It is a misconception that an arithmetical statement—such as the one constructed by Kurt Gödel (1931. *On formally undecidable propositions of Principia Mathematica and related systems I.* In M. Davis. 1965. *The Undecidable.* p25)—can be *intuitively* true, and yet not follow *formally* from the axioms and rules of inference of a first-order Peano Arithmetic, .

The misconception arises because actually admits *two* logical entailments, only one of which—Gödelian provability—has, so far, been formally acknowledged.

However, the other—familiar only in its avatar as the *intuitive* truth of a proposition under ‘s standard interpretation—*does*, also, follow *formally* from the axioms and rules of inference of .

Even when this issue is sought to be addressed, the argument is indirect, and this point remains implicit.

For instance, in a critical review of Roger Penrose’s Gödelian argument, Martin Davis (1990. *Is Mathematical Insight Algorithmic?* Behavioural and Brain Sciences, vol. 13 (1990), pp. 659–660) argues that:

“… There is an algorithm which, given any consistent set of axioms, will output a polynomial equation which in fact has no integer solutions, but such that this fact can not be deduced from the given axioms. Here then is the true but unprovable Gödel sentence on which Penrose relies and in a particularly simple form at that. Note that the sentence is provided by an algorithm. If insight is involved, it must be in convincing oneself that the given axioms are indeed consistent, since otherwise we will have no reason to believe that the Gödel sentence is true”.

Note that the first part of Gödel’s argument in Theorem VI of his 1931 paper is that, if is consistent, then we can *mechanically* construct a formula—which, syntactically, is of the form —such that:

(i) The formula , when viewed as a string of ‘meaningless’ symbols, *does not follow mechanically* from the axioms of as the last of any finite sequence of -formulas, each of which is either a -axiom, or a consequence of one or more of the formulas preceding it in the sequence, by the *mechanical* application of the rules of inference of ;

(ii) For any given numeral —which ‘represents’ the natural number in —the formula , when viewed as a string of ‘meaningless’ symbols, *does follow mechanically* from the axioms of as the last of some finite sequence of -formulas, each of which is either a -axiom, or a consequence of one or more of the formulas preceding it in the sequence, by the *mechanical* application of the rules of inference of .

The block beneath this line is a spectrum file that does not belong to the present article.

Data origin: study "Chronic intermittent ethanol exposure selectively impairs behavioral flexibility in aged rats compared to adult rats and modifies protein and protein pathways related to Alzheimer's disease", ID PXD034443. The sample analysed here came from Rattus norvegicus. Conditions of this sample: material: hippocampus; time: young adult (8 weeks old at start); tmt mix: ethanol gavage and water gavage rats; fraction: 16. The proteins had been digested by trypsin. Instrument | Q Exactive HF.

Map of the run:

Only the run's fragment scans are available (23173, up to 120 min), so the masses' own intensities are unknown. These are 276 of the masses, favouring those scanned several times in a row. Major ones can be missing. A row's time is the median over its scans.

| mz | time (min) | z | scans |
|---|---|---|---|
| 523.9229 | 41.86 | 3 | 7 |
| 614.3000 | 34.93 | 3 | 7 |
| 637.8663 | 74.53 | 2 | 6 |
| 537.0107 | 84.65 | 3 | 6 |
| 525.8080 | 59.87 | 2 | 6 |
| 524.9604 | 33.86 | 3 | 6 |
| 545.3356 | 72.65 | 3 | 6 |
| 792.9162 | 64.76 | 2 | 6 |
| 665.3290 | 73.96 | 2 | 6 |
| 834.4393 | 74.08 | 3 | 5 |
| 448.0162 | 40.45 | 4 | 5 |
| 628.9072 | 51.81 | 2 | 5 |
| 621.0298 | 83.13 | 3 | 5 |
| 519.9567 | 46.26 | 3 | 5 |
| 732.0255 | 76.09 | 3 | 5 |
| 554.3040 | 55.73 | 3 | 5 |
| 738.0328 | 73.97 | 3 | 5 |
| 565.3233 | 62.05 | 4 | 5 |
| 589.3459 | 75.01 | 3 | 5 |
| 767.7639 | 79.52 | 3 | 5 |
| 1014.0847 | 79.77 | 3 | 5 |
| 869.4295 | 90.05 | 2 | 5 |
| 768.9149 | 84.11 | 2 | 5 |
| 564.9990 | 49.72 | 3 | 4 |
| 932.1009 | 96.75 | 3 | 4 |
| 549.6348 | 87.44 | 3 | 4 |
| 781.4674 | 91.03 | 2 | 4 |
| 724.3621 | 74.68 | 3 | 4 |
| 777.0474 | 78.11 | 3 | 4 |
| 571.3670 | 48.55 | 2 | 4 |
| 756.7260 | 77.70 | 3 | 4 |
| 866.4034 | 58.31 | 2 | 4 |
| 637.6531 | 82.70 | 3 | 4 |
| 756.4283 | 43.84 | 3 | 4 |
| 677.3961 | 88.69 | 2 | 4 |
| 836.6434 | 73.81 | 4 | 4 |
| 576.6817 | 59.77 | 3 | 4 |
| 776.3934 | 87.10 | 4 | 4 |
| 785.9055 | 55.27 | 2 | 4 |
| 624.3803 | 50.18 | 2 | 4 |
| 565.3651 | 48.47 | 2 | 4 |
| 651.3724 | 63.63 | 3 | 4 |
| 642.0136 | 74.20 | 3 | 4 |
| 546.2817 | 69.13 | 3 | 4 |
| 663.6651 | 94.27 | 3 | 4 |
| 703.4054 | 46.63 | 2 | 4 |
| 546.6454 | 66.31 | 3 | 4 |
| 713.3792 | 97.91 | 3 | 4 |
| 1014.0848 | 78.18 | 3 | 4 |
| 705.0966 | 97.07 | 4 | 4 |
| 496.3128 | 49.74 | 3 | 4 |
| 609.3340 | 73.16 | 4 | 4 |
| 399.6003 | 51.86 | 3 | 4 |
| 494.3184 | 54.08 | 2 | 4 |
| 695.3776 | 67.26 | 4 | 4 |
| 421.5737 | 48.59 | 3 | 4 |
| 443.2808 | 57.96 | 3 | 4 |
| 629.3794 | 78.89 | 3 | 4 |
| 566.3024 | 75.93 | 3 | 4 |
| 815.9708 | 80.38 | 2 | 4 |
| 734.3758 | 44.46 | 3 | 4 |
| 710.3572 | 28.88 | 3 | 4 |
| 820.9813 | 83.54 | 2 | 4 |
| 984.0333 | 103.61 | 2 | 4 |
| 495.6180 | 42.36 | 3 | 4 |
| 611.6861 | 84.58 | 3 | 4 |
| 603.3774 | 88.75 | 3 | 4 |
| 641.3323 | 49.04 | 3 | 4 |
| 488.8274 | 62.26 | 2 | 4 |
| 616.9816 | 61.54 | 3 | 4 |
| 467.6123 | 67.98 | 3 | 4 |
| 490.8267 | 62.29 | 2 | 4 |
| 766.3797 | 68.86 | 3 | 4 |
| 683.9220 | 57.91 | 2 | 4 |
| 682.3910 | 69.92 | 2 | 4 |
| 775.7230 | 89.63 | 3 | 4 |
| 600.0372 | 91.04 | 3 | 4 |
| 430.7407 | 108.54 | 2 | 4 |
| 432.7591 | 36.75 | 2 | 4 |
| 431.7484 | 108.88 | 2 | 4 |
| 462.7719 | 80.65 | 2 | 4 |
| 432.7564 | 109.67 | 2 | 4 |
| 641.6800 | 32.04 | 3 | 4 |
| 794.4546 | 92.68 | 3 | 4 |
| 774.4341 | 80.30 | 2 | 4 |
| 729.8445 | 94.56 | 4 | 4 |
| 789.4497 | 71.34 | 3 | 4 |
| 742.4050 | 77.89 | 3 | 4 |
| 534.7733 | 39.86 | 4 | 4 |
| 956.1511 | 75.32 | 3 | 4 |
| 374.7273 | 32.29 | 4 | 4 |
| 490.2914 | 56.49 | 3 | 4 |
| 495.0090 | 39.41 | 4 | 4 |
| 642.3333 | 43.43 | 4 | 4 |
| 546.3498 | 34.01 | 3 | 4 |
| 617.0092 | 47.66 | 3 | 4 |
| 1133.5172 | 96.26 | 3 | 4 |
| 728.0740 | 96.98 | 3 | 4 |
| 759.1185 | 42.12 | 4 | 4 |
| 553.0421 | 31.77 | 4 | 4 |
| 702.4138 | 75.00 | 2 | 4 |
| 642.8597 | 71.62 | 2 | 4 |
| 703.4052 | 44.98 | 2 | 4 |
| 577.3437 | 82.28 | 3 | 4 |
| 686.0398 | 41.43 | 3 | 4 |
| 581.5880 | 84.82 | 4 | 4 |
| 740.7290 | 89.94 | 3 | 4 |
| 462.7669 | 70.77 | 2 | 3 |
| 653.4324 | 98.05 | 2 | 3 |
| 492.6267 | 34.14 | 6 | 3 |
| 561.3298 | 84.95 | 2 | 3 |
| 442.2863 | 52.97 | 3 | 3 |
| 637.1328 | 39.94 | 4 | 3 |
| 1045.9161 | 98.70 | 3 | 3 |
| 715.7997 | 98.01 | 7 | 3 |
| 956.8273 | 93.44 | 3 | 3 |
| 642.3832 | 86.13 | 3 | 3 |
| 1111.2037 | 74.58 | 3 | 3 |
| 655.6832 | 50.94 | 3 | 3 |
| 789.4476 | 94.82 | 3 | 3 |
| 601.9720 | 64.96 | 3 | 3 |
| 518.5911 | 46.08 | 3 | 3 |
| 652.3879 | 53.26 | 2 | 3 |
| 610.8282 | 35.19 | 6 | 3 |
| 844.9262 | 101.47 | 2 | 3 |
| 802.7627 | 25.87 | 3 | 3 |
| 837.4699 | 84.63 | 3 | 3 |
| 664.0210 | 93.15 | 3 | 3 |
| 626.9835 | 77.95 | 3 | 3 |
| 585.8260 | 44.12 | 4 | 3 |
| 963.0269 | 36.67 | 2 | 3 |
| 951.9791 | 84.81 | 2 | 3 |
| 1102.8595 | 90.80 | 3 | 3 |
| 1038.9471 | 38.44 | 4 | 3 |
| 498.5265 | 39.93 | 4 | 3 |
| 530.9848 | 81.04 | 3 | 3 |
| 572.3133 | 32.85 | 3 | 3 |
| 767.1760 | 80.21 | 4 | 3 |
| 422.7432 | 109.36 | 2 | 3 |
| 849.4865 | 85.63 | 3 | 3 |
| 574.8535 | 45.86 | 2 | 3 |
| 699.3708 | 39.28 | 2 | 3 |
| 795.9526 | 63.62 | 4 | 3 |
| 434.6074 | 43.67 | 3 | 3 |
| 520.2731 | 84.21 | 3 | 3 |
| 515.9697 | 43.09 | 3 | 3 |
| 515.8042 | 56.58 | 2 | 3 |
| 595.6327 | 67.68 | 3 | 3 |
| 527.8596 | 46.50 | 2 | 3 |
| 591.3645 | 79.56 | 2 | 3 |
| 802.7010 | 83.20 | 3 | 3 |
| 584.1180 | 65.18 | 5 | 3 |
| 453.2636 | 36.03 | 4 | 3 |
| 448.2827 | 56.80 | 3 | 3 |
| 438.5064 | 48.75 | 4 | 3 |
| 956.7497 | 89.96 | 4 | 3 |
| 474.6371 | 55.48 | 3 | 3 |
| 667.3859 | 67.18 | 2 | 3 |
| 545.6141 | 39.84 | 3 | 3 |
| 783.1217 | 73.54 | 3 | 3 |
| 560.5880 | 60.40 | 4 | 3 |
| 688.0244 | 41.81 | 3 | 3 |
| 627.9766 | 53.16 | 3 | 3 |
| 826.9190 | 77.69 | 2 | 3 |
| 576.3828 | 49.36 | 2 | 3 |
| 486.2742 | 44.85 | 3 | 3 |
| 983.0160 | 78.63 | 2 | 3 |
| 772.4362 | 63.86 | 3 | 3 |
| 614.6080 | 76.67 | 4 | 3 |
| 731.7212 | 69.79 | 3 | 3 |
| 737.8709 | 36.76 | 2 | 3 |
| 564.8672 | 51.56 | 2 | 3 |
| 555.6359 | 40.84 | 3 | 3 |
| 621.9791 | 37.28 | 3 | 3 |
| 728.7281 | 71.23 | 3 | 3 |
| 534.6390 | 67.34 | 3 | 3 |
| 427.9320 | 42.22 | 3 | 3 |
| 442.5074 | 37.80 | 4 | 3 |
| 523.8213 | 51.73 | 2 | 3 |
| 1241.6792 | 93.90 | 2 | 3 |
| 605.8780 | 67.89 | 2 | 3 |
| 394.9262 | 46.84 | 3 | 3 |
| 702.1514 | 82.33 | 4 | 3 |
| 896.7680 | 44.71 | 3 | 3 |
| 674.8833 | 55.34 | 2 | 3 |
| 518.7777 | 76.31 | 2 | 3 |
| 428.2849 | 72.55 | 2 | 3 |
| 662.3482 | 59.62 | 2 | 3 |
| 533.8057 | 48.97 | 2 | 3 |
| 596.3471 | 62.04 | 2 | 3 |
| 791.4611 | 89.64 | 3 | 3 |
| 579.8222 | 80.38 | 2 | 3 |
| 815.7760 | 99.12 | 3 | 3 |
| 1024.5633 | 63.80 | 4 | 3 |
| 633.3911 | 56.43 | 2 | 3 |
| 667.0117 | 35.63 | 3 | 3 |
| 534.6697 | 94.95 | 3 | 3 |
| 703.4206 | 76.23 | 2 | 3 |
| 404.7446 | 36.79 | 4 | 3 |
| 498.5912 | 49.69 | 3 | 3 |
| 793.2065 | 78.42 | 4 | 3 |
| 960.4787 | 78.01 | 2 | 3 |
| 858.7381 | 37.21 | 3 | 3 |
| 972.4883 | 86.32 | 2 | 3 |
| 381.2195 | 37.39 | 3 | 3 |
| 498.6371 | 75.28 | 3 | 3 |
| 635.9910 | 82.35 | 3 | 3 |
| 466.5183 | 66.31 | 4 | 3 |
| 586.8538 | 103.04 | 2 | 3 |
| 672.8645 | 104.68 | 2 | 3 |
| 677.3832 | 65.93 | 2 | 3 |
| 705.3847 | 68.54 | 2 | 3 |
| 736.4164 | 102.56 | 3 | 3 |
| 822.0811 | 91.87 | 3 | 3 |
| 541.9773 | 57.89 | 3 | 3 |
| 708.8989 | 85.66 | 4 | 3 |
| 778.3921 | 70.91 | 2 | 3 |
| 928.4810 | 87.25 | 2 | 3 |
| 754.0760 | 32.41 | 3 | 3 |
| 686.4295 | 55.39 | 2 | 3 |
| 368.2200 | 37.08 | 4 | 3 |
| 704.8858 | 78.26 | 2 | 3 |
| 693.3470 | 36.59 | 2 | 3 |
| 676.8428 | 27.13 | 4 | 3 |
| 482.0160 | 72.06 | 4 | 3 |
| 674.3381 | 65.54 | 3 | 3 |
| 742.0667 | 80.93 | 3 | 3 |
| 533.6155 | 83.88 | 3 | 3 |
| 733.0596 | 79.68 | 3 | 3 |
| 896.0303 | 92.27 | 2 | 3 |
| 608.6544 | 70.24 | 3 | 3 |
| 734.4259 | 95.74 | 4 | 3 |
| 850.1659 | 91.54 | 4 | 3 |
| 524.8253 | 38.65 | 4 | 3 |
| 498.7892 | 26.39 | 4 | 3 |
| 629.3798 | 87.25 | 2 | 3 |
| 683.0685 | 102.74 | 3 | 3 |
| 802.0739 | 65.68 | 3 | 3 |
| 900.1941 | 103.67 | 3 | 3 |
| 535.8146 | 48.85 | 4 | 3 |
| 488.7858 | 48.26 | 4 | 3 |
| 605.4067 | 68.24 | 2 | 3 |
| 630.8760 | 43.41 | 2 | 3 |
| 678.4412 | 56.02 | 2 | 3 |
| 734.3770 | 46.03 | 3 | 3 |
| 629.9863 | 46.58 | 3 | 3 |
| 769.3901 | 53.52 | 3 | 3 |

Now, (i) is the standard definition (*due to Gödel*) of the meta-assertion:

(iii) The -formula is *formally* unprovable in .

However, under standard interpretations of Alfred Tarski’s definitions of the satisfiability and truth of the formulas of a language under an interpretation , the -formula is true in the interpretation if, and only if, the interpreted relation is instantiationally satisfied in (*i. e. for any given element of the interpreted relation can be ‘seen’ to hold in the interpretation*).

If we take both and as (as detailed in ‘*Evidence-Based Interpretations of PA*‘), and take satisfiability in to mean instantiational provability in , we arrive at the formal definition of the truth of the -formula in as:

The -formula is formally true in if, and only if, the formula is provable in whenever we substitute a numeral for the variable in .

Hence (ii) is the standard definition (*due to Tarski*) of the meta-assertion:

(iv) The -formula is *formally* true in .

So, by definition, the appropriate interpretation of Gödel’s reasoning (i) and (ii) ought to be:

(v) The -formula is *formally* unprovable in , but *formally* true in .

This interpretation also meets Ludwig Wittgenstein’s (*Remarks on the Foundations of Mathematics.* 1978 edition. MIT Press) requirement that the concept of ‘truth’ in a language must be formally definable, and effectively verifiable, within the language.

As noted by Reuben L. Goodstein (1972. *Wittgenstein’s Philosophy of Mathematics.* In Ambrose, Alice, and Morris Lazerowitz (eds.), *Ludwig Wittgenstein: Philosophy and Language.* George Allen and Unwin. pp. 271–86):

“In the realist-formalist controversy in the philosophy of mathematics Wittgenstein’s Remarks offers a solution that is crystal clear and satisfyingly uncompromising. The true propositions of mathematics are true because they are provable in a calculus; they are deductions from axioms by formal rules and are true in virtue of valid applications of the rules of inference and owe nothing to the world outside mathematics.”

However, standard expositions of Gödel’s formal reasoning assert only that:

(vi) The -formula is *formally* unprovable in , but *intuitively* true in the standard interpretation of .

They fail to highlight that, actually, (i) and (ii) are *both* logically entailed by the axioms and rules of inference of , and that, classically, the meta-assertion:

(vii) The -formula is *intuitively* true in the standard interpretation of .

is both ambiguous *and* stronger than the meta-assertion:

(viii) The -formula is *formally* true in .

The ambiguity surfaces in the presence of the Church-Turing Thesis, for (vii), then, implicitly implies that the arithmetical relation is algorithmically decidable as always true in the standard interpretation of , whereas (viii) does not.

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